Photo: Kevin Lamarque/Reuters
FROM THIS EPISODE
At least 90 people were killed and 400 wounded today -- including 11 Americans -- in Kabul, Afghanistan. A very powerful bomb exploded near foreign embassies in the midst of rush-hour traffic. Josh Smith, who is there for the Reuters news service, says the blast may be the deadliest in Kabul history.
Syria and Nicaragua are the only nations that have refused to be part of the Paris Agreement on Climate Change. The only other holdout — Uzbekistan -- got on board last month. But just last month, President Trump called it too costly for America. "It's estimated that full compliance with the agreement could ultimate shrink America's GDP by $2.5 trillion over a ten-year period that means factories and plants closing – here we go again. Not with me folks!" Trump has reportedly decided to make good on that promise, after completing a round of meetings with his divided cabinet. We hear what that could mean for international relations, America's leadership role in the world — and the effort to put the brakes on climate change. What's in store for America's economy and the creation of jobs?
Photo: The Eiffel tower is illuminated in green with the words "Paris Agreement is Done," to celebrate the Paris UN COP21 Climate Change agreement in Paris, France, November 4, 2016. (Jacky Naegelen/Reuters)
CA Governor Brown, 11 US Governors call on Trump to keep US in Paris Climate Agreement
Politico on Trump's Paris climate decision
Light on business, security, diplomatic leaders urging Trump to stay in Paris Agreement
Civil rights aren't just the province of the Department of Justice. Other parts of the government have offices to deal with related issues, too. The Washington Post is reporting that the Trump Administration wants to reduce anti-discrimination programs in several departments: Labor, Education and the EPA. Opponents call it part of a war on civil rights. Supporters say it's cost cutting in the name of efficiency on the way toward what they call "colorblind government."
Juliet Eilperin, Washington Post national affairs correspondent (@eilperin)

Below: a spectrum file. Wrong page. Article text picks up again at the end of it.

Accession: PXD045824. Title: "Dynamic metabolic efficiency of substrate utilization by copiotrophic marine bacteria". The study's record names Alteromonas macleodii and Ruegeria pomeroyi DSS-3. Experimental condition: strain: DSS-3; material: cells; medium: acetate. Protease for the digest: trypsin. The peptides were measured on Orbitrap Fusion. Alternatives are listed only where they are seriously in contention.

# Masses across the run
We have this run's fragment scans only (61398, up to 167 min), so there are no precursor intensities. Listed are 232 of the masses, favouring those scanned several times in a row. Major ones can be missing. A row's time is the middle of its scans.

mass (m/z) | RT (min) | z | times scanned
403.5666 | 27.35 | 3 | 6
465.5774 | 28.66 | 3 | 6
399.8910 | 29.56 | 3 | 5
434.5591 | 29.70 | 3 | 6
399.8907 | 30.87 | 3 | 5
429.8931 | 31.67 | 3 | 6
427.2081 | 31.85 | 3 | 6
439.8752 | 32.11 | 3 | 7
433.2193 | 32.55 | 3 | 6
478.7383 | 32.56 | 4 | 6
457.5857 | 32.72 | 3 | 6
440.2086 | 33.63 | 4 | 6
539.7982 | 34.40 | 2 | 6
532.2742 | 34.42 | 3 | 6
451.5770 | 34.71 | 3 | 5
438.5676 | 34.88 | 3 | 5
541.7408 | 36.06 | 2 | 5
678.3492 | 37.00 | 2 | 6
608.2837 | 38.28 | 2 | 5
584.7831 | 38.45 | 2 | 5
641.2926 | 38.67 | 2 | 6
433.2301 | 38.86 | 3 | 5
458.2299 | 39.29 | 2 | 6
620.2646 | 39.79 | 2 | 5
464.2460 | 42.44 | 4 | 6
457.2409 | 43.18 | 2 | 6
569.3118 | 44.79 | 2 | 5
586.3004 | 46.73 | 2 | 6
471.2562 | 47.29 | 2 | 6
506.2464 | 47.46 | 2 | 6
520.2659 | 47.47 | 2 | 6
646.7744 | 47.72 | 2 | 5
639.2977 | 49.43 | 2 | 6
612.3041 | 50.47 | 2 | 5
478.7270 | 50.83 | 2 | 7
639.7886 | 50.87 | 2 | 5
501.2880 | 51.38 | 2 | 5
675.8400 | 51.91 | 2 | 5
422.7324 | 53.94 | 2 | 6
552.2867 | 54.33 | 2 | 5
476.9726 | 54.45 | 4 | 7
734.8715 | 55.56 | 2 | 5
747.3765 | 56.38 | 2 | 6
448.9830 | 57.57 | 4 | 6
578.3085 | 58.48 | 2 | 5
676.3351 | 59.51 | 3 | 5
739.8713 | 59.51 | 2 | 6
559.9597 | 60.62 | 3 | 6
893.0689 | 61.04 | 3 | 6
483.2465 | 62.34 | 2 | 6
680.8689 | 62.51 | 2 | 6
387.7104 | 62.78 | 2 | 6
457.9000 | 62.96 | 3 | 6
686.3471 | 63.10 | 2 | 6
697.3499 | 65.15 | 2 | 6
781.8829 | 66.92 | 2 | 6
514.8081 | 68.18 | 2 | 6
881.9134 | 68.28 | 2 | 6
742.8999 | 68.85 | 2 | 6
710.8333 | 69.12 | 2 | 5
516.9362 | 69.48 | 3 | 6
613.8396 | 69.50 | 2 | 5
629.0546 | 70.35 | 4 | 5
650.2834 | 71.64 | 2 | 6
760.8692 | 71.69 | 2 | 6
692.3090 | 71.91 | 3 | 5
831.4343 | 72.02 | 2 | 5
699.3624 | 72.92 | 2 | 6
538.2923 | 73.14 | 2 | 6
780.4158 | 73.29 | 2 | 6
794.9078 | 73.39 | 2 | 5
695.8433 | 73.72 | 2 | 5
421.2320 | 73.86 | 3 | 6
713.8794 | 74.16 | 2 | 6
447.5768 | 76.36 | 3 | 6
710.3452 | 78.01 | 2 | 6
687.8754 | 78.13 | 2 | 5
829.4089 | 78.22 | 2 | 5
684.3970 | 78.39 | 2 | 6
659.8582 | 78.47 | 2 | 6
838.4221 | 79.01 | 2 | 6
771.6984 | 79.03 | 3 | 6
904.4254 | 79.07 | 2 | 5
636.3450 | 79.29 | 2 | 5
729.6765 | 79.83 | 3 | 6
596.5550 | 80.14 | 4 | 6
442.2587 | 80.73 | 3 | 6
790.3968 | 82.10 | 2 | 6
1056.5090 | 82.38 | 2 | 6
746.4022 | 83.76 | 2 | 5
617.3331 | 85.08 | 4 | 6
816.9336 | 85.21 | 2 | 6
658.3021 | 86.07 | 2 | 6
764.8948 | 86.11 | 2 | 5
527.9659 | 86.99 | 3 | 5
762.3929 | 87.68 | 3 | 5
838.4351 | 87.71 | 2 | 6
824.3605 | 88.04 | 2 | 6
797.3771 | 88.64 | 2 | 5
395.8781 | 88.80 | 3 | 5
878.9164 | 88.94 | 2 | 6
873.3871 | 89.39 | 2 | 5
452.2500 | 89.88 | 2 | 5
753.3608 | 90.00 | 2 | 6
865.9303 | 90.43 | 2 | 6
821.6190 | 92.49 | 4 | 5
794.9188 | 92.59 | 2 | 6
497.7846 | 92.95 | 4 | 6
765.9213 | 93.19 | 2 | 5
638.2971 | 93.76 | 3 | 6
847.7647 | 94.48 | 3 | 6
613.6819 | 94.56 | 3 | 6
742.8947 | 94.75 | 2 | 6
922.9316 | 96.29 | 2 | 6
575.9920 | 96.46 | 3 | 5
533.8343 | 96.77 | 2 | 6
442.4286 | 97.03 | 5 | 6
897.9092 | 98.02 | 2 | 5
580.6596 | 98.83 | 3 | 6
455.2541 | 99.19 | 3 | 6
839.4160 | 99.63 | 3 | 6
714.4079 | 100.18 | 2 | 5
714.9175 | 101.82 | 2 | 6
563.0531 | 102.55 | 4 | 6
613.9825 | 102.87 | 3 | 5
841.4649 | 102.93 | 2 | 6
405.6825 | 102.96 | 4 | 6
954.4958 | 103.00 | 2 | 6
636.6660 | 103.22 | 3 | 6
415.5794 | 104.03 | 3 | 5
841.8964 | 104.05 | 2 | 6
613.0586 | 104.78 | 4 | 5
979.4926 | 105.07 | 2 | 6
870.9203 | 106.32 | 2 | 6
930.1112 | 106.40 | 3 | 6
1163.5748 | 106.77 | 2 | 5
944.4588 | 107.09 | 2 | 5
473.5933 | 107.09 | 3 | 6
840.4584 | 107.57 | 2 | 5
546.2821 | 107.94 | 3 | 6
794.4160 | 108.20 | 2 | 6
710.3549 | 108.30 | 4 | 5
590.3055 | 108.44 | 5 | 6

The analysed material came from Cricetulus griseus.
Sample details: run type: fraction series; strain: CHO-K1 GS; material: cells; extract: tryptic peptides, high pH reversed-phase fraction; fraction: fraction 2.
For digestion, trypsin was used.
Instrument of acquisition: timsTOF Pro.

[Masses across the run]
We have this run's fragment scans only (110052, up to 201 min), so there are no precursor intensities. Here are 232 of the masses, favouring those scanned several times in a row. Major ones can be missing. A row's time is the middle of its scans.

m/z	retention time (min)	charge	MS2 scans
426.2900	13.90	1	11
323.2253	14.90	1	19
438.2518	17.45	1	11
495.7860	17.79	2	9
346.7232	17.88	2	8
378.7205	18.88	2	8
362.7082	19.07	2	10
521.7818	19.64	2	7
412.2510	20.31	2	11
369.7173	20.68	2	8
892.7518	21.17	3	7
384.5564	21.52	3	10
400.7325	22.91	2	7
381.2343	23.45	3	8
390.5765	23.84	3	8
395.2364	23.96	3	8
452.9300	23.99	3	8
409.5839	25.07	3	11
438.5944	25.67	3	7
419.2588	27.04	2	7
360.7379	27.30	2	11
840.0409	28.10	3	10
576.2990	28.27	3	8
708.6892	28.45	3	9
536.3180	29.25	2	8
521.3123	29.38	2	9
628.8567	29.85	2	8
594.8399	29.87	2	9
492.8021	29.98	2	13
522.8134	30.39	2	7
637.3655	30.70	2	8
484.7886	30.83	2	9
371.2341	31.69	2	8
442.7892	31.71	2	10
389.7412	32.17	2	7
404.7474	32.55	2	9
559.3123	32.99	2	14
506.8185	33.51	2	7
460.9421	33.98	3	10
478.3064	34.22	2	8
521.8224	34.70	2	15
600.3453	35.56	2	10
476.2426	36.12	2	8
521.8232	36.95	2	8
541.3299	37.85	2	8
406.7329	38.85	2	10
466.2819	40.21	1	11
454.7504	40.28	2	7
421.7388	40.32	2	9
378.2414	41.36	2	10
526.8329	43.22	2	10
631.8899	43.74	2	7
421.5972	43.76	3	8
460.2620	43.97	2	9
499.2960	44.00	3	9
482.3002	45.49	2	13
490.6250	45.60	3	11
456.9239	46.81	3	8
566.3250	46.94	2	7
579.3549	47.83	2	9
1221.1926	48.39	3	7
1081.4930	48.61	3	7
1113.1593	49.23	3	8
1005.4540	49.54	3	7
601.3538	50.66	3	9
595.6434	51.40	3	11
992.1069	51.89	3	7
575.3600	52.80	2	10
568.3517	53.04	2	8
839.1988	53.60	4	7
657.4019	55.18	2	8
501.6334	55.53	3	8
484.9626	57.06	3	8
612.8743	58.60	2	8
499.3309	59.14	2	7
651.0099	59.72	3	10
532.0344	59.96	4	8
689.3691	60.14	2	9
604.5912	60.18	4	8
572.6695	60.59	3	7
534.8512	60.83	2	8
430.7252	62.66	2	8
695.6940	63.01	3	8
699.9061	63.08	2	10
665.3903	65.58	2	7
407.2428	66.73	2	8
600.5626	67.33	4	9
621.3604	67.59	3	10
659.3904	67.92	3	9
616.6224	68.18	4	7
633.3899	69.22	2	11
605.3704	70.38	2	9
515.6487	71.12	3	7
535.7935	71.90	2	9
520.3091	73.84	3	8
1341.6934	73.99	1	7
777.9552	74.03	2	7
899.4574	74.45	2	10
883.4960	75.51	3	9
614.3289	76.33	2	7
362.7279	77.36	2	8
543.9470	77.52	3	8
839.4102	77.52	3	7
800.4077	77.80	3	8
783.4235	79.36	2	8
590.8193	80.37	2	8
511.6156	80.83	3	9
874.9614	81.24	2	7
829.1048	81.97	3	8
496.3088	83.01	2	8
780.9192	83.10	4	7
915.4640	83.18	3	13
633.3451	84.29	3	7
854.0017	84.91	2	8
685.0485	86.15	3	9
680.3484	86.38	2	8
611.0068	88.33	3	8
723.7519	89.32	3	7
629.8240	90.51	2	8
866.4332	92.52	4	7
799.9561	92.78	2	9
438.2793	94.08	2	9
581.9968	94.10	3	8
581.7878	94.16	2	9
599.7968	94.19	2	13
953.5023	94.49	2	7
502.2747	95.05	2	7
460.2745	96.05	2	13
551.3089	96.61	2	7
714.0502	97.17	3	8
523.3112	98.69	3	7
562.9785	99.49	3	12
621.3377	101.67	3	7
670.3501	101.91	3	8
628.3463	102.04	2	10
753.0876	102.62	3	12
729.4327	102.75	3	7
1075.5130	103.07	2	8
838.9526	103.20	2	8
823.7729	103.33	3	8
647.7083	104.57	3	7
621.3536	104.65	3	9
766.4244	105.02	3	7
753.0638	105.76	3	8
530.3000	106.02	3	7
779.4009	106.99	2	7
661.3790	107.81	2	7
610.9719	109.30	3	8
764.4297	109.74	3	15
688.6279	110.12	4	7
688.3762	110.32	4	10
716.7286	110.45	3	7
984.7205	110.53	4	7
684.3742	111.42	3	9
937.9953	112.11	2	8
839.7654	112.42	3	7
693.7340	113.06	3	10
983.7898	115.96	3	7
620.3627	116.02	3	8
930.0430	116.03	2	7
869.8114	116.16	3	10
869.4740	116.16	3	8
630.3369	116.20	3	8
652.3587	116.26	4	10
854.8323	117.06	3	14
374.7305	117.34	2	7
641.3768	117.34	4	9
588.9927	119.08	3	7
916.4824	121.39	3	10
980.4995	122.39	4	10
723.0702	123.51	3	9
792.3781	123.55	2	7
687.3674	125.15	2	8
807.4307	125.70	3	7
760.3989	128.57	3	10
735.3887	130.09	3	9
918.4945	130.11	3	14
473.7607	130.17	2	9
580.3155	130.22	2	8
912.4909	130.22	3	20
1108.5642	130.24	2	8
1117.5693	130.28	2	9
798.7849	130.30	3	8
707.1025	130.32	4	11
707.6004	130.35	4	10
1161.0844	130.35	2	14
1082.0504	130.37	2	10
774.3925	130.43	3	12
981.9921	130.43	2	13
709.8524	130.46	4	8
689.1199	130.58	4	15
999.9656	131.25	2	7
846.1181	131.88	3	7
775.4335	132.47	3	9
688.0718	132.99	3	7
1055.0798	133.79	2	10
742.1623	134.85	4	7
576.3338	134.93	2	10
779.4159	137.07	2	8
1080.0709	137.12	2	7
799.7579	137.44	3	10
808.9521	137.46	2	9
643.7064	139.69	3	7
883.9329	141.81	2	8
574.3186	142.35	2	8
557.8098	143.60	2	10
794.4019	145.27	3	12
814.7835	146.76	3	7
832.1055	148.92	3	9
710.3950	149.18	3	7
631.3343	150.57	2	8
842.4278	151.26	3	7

Vanita Gupta, Leadership Conference on Civil and Human Rights (@vanitaguptaCR)
Roger Clegg, Center for Equal Opportunity (@CEOUSA)
Eilperin on Trump administration plans to minimize civil rights efforts in agencies
Leadership Conference opposition to elimination of Office of Federal Contract Compliance Programs
Clegg's response to Washington Post article
More From To the Point
The internet, privacy and data protection Mark Zuckerberg survived this week’s Congressional grilling. But Facebook still profits on free information: yours and mine. Three experts on big data explain how it works and lay out the risks as well as the benefits. Also, a veteran of Washington’s war games says President Trump is right to want U.S. troops out of Syria
Nuclear weapons in the 21st Century President Trump and Kim Jong Un have revived fears about weapons of mass destruction. But “tactical” nuclear weapons for use on the battlefield are still around, too. Is President Trump--like Barack Obama before him--relaying on a World War II technology ill-adapted to modern threats like cyber warfare? Would the use of low-level nukes inevitably escalate into an all-out atomic warfare? Also, Pulitzer Prize-winner Lawrence Wright on his new TV miniseries “The Looming Tower” about the FBI, the CIA and September 11th.
Election integrity in 2018 and Truth Decay After the revelations of Russian meddling in the 2016 election, do American voters have faith that this won’t happen again? As the lines between opinion and fact continue to be blurred, how do we learn to navigate the changing information landscape?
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